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lished: indeed, with the exception of a very few copies, which he brought with him to England, upon his retirement in 1829, for distribution amongst his private friends, the entire impression, consisting of a thousand copies, was left upon the island for the use of the schools. The errors in the former edition have been in this corrected, some omissions supplied, and some important additions have been made. It is now offered to the public, in the hope that it will be found useful in schools of a higher order than those for which it was originally designed, and where instruction in the christian religion forms a prominent and fundamental part of education. To such schools it is certainly better adapted; but that it is above the comprehension and capacities of the children of the lower orders, as some may suppose, the experience of several years has decidedly disproved: much depends on the mode of using it, and the skill of the teacher in lecturing upon it.
It has been the Author's aim to bring the subject of Religion to the consideration of youth, not only in a more extensive and complete form than is usual in scholastic instruction, but also, as far as possible in a work of this nature, in a manner calculated to excite their inquiry, and to make them reflect more seriously
* The author indulges the hope that this little work will, in some degree, meet the views expressed by the Bishop of Chester, in his letter to the clergy of his diocese on " duty of instructing the young of both sexes from the age of fourteen or fifteen and upwards, till they are settled in life.” See also Christ. Obs. for Nov. 1830, p. 670.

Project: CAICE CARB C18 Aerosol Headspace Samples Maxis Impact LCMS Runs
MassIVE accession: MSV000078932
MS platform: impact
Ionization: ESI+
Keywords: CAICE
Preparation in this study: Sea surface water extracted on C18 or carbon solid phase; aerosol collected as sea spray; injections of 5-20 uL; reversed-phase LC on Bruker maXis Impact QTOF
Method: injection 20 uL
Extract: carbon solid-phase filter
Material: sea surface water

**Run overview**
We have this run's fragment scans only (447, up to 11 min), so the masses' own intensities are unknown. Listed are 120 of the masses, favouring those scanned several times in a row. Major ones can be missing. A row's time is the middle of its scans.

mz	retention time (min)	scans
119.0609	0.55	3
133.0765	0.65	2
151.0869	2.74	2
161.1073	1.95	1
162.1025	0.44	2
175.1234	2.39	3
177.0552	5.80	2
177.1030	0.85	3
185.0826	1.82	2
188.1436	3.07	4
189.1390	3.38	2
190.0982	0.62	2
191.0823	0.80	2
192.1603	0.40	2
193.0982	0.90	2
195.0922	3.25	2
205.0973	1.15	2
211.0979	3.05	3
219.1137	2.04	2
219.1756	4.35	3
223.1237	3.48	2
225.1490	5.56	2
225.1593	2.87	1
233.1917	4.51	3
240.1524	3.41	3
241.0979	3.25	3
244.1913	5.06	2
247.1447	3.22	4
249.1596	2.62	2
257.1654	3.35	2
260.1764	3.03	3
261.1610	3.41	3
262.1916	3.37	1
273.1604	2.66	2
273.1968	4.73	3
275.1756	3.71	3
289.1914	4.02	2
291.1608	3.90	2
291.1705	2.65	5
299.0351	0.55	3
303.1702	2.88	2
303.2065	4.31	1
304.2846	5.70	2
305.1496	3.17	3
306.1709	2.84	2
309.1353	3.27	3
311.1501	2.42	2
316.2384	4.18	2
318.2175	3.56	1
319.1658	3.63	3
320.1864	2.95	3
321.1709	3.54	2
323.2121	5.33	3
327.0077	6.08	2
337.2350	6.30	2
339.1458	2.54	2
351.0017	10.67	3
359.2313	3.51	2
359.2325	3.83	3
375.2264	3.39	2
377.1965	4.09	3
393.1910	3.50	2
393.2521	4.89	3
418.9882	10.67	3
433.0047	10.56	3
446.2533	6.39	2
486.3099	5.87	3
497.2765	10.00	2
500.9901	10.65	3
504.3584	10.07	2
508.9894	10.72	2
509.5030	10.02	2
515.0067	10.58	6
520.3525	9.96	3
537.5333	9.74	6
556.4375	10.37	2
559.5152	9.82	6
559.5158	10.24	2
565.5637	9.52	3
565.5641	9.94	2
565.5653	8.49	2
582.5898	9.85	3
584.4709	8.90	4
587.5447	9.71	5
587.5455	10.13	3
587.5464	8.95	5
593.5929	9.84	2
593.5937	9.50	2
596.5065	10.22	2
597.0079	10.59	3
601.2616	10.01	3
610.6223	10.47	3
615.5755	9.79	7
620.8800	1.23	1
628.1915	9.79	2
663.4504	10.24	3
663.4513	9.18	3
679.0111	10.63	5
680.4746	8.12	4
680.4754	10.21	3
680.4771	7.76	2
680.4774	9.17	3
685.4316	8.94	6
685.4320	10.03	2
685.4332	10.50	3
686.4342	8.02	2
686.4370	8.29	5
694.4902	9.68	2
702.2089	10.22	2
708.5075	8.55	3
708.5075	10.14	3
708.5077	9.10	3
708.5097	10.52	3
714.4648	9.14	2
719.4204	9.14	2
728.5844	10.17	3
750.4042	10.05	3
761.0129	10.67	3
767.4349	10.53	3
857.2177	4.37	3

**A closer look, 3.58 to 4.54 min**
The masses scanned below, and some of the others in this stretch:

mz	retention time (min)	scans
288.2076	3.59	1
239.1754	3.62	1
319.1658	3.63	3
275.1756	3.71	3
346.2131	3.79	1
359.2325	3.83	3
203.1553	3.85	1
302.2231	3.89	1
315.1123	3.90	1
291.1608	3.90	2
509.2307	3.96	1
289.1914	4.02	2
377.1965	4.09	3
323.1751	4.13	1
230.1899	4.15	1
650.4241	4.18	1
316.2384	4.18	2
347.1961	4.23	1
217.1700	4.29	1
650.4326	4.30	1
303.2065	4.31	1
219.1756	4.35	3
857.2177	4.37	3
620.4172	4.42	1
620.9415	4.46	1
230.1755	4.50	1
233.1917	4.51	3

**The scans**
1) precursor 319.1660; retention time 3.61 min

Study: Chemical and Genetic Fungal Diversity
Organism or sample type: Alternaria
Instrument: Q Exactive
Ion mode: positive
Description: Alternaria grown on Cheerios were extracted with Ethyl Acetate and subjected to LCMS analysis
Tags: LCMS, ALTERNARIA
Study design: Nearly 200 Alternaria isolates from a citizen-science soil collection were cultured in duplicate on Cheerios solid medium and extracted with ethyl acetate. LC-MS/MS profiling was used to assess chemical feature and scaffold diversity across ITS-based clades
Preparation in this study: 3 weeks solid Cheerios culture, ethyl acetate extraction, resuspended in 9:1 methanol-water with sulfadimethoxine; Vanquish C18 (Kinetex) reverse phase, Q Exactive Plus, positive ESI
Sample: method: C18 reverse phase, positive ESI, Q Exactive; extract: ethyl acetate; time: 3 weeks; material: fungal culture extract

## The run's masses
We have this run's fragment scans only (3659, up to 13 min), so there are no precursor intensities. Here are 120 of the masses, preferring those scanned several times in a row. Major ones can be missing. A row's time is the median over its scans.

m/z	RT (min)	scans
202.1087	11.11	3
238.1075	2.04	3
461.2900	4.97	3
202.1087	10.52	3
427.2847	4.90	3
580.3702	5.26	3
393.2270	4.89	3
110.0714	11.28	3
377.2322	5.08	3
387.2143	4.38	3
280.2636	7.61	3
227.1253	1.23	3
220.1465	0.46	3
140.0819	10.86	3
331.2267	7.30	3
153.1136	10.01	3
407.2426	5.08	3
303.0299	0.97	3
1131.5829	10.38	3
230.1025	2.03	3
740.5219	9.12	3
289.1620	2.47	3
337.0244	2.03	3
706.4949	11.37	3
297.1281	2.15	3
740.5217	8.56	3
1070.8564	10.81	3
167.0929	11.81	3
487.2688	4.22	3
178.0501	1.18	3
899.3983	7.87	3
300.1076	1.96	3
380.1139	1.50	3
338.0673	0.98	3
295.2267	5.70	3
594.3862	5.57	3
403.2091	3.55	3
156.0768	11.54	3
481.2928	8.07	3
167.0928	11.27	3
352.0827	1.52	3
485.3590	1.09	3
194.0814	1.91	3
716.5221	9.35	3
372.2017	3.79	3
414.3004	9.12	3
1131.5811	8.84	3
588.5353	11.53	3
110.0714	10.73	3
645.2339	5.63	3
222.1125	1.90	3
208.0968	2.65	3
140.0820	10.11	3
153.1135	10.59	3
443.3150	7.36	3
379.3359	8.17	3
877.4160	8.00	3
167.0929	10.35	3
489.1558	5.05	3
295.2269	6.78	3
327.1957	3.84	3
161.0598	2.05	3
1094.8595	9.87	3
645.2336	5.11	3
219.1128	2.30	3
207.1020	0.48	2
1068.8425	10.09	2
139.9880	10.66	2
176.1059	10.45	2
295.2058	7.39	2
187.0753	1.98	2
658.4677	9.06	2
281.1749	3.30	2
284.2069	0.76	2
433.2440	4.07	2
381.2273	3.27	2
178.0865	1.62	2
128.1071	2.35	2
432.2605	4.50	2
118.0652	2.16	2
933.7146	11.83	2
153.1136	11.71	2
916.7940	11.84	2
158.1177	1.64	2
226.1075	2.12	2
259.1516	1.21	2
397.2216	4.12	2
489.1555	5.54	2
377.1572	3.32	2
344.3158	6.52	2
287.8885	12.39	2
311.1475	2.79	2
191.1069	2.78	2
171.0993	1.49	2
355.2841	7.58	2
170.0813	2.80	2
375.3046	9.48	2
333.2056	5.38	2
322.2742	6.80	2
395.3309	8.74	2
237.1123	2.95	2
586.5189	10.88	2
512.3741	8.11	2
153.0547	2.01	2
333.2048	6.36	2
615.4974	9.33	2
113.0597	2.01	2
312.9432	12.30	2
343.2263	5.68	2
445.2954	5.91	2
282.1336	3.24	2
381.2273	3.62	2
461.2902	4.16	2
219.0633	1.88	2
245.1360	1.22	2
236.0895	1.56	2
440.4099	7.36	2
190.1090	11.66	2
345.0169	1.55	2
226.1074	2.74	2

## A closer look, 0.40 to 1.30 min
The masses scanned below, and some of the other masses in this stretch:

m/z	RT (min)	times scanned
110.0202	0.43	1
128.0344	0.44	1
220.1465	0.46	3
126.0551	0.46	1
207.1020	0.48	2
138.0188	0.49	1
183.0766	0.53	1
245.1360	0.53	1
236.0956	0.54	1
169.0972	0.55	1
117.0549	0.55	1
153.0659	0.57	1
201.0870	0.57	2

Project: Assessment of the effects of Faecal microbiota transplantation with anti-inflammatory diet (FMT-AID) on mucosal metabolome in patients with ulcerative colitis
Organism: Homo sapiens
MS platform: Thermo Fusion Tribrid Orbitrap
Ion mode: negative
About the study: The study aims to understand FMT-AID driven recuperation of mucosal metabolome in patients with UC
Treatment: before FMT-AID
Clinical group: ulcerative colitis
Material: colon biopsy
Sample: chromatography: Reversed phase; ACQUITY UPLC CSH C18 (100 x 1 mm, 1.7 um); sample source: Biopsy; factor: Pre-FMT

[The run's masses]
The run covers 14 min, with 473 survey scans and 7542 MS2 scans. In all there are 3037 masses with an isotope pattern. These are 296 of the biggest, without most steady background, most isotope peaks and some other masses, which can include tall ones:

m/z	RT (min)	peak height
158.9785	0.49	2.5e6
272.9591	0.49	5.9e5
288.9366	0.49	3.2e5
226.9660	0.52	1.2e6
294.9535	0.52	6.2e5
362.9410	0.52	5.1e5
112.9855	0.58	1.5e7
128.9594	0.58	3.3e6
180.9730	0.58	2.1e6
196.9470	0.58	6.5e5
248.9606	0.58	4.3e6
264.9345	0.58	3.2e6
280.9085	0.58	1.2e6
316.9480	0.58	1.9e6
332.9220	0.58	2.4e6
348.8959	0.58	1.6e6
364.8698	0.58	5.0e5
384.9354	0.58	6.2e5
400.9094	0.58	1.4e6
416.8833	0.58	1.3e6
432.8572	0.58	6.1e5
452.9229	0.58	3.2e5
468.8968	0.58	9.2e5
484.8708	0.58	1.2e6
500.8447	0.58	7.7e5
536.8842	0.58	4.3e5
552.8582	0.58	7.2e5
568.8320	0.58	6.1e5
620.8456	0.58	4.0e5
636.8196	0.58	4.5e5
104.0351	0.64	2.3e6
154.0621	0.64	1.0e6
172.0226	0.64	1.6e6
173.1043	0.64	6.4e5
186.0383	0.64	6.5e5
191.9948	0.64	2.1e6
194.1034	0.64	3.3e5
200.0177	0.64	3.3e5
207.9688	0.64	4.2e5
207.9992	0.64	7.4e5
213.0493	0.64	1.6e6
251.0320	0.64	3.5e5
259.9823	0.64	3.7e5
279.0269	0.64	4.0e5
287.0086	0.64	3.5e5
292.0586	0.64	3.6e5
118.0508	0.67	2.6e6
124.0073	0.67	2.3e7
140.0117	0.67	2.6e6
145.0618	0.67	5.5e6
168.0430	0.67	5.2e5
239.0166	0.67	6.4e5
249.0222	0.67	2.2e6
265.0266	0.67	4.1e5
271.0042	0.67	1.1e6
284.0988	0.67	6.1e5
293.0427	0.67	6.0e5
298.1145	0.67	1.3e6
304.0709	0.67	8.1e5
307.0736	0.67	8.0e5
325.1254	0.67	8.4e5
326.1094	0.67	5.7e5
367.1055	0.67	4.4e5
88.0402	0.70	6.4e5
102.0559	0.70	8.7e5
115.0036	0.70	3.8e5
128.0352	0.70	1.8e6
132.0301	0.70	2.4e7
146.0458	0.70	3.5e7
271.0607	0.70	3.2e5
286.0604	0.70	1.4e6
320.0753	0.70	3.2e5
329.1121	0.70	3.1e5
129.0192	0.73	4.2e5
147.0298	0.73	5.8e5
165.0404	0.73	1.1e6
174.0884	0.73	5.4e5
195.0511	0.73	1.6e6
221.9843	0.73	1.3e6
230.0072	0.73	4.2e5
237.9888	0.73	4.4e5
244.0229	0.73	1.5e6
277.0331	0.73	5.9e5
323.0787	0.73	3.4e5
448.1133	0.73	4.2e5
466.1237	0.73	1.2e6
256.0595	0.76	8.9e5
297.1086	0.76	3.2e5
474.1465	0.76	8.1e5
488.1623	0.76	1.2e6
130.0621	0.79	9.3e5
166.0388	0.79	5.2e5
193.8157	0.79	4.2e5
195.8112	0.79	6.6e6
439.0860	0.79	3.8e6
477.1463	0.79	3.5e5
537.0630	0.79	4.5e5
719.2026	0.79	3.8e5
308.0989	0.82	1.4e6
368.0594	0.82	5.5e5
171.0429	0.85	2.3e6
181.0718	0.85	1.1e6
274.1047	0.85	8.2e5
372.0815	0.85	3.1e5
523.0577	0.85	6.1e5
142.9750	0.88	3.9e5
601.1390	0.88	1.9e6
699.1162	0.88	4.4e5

and correctly upon the sacred truths of our holy religion. His endeavour has been to contribute materials for raising gradually the christian superstructure upon that foundation, which, it is presumed, had been previously laid at an earlier period of their youth to enlarge their views, and to confirm them in the truth and importance of the principles of their christian faith, and to enable them to render a sound and scriptural “ reason of the hope that is in them.” Throughout, therefore, he has endeavoured scrupulously to adhere to the word of God, and to the views of the Established Church, as exhibited in her formulariesher Liturgy, Articles, and Homilies—“the pillar and ground of truth :” and to avoid, as much as possible, such non-essential and controverted points as divide the Church of God into sects and parties. By a careful adherence to these rules, he ventures to hope it will offend none, and prove generally acceptable and useful, as an intermediate work (which he thinks is much wanted in schools) between the first rudiments, and the higher branches of christian knowledge.
In the progress of revision, it has occurred to the Author that it might not be without its use to Missionaries and their catechists; and that, notwithstanding its elementary nature, it might not be altogether unacceptable to young Students in theology. How far it may incidentally answer either of these ends, he presumes not to anticipate : but some testimonies which have come to his knowledge, of its usefulness to young people inquiring into the subject, encourage him to hope that it may prove equally useful to others, and have principally induced him to offer it to the public. And should it be deemed worthy of admission into schools of a higher order than those for which it was at first intended, he trusts, by the blessing of God, it will contribute materially to the accomplishment of the object of their christian preceptors, in training up the youth committed to their care, “ in the nurture and admonition of the Lord.”